Azerbaijan's rich coastline and rivers yielded 47,025 tons of fish in 2011, up from 45,315 tons in 2010. Of this figure, 45,500 tons were caught by individuals based on research carried out on households. A further 125.9 tons were caught by fisheries, 338.1 tons by lake and pond fishing, and 1,061 tons by quota fishing, below the imposed 2012 limit of 1,748 tons. Popular catches include sardines, herring, mullet, bream, and Arctic cisco. It is the sturgeon, however, that makes the headlines, with beluga caviar fetching between $5,000 and $15,000 a kilogram. Restrictions on sturgeon capture support both price and livestock numbers, with aquafarming becoming more common in the Caspian nation, which is also a strong supporter of a moratorium on capture among littoral Caspian nations. Caspian Fish Co. is the country's prime producer of caviar, and is also involved in preservation. By 2015, it plans to have released 150 million sturgeon fingerlings into the sea. Additionally, the government has spent AZN1.97 million on the preservation of marine life, up by AZN189,000 on the previous year. A large part of this was also spent on activities at artificial fish-breeding enterprises.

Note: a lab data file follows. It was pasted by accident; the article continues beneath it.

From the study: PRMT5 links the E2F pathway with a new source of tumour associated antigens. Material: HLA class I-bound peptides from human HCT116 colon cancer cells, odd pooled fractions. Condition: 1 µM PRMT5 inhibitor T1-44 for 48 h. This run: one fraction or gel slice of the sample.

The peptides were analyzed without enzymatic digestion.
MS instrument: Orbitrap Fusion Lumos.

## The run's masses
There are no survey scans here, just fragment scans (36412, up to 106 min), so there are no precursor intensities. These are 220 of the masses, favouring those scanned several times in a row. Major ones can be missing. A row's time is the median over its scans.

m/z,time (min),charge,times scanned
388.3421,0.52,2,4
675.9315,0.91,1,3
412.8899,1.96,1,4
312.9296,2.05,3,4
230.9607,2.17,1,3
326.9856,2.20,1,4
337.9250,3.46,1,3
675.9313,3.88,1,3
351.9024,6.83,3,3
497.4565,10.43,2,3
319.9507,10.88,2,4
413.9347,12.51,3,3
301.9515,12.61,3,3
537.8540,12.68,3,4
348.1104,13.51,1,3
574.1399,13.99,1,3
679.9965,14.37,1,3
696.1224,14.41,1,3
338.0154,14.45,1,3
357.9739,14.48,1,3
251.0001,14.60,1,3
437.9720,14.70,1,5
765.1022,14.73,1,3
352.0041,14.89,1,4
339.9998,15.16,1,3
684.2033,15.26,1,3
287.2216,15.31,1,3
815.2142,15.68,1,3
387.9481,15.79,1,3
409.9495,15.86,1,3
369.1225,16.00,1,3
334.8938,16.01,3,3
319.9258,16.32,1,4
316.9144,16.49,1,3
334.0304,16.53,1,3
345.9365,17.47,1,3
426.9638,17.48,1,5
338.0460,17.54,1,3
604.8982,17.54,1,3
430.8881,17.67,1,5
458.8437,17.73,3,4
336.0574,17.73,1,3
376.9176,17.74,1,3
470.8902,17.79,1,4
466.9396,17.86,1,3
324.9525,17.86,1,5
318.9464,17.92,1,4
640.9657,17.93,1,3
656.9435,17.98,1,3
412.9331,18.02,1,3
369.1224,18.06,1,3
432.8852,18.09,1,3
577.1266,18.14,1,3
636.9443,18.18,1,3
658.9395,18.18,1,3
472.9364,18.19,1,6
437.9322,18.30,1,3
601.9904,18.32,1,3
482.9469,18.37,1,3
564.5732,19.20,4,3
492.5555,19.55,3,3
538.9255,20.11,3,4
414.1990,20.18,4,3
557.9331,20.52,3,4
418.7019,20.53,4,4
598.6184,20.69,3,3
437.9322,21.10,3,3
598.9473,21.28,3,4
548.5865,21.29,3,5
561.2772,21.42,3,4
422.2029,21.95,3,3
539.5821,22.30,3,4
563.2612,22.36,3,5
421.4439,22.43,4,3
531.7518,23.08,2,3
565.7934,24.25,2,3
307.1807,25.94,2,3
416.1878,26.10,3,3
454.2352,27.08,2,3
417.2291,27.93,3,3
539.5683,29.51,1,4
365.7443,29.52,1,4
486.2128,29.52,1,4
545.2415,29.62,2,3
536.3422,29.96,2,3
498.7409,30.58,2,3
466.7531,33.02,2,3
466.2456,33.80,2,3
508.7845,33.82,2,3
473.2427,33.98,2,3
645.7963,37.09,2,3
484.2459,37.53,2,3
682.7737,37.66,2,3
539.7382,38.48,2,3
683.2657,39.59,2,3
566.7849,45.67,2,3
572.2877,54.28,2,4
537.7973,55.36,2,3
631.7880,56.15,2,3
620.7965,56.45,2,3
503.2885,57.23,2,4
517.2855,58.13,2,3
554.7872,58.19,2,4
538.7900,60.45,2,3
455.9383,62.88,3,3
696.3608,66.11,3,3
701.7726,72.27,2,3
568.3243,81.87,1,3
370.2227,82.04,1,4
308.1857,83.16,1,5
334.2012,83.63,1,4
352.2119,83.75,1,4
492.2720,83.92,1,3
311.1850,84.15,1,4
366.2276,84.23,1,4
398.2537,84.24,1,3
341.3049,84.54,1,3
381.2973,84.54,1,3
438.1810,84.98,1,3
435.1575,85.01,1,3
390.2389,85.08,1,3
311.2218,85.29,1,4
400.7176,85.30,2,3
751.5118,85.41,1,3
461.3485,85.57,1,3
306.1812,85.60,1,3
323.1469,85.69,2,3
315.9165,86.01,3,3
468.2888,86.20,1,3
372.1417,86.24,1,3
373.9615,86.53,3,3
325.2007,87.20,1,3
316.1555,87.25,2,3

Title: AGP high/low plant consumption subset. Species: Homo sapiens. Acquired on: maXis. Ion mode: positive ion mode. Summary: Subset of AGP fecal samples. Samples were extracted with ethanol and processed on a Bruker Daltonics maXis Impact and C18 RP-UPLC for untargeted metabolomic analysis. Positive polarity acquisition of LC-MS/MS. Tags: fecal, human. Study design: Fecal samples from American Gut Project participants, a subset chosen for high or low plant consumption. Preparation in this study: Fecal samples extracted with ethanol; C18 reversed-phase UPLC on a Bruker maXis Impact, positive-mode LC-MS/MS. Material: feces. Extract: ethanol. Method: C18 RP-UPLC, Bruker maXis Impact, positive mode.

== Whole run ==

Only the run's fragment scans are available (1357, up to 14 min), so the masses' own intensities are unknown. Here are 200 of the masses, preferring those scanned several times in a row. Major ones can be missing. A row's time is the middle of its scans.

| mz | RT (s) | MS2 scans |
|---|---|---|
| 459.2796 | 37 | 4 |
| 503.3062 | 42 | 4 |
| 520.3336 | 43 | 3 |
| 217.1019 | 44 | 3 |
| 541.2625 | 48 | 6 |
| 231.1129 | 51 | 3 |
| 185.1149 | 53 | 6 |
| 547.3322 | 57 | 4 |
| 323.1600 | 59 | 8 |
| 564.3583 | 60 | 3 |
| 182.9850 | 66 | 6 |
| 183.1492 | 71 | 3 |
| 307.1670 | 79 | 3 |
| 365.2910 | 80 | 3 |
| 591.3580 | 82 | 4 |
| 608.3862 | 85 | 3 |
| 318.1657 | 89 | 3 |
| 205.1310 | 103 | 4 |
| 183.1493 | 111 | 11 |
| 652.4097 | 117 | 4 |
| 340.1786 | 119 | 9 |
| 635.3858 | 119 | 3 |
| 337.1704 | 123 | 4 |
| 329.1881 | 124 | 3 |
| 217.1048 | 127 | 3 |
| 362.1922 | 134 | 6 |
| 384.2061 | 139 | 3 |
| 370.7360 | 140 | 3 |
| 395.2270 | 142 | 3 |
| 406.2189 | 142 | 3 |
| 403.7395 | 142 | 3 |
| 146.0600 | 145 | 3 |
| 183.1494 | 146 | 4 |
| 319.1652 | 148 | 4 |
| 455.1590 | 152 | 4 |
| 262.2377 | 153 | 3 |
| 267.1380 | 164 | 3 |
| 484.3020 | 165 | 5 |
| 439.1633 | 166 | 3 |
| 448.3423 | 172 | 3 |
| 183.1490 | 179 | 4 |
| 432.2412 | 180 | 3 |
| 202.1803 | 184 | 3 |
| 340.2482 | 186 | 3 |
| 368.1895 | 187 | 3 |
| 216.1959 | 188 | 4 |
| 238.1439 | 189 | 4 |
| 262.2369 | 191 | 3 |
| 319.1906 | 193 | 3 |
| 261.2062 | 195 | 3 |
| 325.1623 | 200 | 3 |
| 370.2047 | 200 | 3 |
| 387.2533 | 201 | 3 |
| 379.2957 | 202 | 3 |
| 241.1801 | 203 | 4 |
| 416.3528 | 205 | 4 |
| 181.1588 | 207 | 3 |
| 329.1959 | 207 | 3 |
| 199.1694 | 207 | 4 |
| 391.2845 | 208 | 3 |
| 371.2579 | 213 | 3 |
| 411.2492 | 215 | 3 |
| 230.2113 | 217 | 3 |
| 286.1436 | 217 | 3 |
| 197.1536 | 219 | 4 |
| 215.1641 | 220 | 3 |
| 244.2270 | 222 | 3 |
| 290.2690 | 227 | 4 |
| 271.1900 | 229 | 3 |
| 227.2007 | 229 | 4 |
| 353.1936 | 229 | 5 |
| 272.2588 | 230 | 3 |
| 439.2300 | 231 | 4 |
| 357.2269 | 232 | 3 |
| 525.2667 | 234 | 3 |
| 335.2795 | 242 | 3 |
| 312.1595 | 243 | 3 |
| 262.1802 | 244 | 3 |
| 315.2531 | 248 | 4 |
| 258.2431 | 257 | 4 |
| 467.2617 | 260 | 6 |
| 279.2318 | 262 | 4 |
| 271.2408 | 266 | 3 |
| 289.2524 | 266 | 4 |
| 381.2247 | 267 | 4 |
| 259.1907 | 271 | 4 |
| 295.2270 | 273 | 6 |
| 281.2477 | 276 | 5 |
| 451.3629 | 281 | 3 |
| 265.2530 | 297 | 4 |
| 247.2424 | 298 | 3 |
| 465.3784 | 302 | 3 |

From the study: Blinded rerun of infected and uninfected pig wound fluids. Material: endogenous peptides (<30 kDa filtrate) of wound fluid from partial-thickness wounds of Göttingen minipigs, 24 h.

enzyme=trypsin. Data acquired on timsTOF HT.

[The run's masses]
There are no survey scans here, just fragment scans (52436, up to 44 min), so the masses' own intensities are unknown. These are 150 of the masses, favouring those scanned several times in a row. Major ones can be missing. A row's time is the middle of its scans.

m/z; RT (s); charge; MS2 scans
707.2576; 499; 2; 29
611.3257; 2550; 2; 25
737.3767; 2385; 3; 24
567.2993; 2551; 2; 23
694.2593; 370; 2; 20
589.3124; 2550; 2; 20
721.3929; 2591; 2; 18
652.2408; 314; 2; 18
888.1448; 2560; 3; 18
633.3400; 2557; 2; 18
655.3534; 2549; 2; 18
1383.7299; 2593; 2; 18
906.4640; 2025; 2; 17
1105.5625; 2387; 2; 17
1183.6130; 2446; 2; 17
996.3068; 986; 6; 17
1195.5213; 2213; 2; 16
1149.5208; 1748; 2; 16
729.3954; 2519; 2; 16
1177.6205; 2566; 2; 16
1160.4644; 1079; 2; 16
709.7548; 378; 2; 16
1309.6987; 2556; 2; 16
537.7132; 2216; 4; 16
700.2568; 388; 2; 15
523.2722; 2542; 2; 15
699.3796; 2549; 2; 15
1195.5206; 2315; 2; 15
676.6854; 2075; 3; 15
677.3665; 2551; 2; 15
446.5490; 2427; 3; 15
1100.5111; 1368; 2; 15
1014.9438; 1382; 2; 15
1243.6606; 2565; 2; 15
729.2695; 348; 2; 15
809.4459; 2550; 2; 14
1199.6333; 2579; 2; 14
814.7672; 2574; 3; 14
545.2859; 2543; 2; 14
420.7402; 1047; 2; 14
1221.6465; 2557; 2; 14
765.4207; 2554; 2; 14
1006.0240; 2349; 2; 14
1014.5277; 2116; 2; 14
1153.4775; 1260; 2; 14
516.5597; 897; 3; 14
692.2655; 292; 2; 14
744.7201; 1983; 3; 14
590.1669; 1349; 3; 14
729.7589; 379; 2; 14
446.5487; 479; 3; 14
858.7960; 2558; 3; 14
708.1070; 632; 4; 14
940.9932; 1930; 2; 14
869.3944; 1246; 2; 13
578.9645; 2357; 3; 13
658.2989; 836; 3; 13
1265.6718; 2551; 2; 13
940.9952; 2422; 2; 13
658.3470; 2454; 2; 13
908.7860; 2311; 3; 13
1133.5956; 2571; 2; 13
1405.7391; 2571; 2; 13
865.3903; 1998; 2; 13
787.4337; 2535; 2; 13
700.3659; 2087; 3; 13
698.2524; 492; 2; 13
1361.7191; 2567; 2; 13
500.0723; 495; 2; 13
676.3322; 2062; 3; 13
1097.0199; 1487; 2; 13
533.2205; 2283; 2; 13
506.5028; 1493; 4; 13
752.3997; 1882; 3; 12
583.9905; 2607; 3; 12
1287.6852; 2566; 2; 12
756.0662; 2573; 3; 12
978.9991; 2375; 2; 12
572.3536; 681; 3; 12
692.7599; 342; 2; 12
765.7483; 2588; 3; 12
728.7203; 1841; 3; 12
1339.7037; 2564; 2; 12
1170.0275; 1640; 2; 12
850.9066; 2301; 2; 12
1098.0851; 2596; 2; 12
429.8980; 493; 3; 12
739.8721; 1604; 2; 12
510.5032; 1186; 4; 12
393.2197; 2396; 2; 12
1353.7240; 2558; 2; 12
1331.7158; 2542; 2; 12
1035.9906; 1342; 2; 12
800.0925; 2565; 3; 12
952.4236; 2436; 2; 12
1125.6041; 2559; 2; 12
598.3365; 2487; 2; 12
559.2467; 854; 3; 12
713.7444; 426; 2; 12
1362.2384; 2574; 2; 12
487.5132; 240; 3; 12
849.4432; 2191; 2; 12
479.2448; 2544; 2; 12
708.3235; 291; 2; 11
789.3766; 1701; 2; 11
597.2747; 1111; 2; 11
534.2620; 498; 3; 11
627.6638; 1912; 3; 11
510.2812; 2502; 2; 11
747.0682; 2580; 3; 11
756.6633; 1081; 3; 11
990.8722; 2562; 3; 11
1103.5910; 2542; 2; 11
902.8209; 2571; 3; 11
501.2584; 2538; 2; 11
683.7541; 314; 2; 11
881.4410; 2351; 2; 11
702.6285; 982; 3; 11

Moving forward, continued state support is likely to keep the agricultural sector in focus with the emphasis on private-sector development. “Our medium-term plan is to fully provide our population with food and agricultural products," said Minister Abasov, stressing the leaps and bounds the sector has made in recent years. “Today, we import some agricultural products, and at the same time a large variety of products—particularly fruits, vegetables, garden crops, and their processed parts—are exported from Azerbaijan." He also remains optimistic that the country is capable of more, concluding that “this growth is not exhaustive, and there is the potential for more in our country."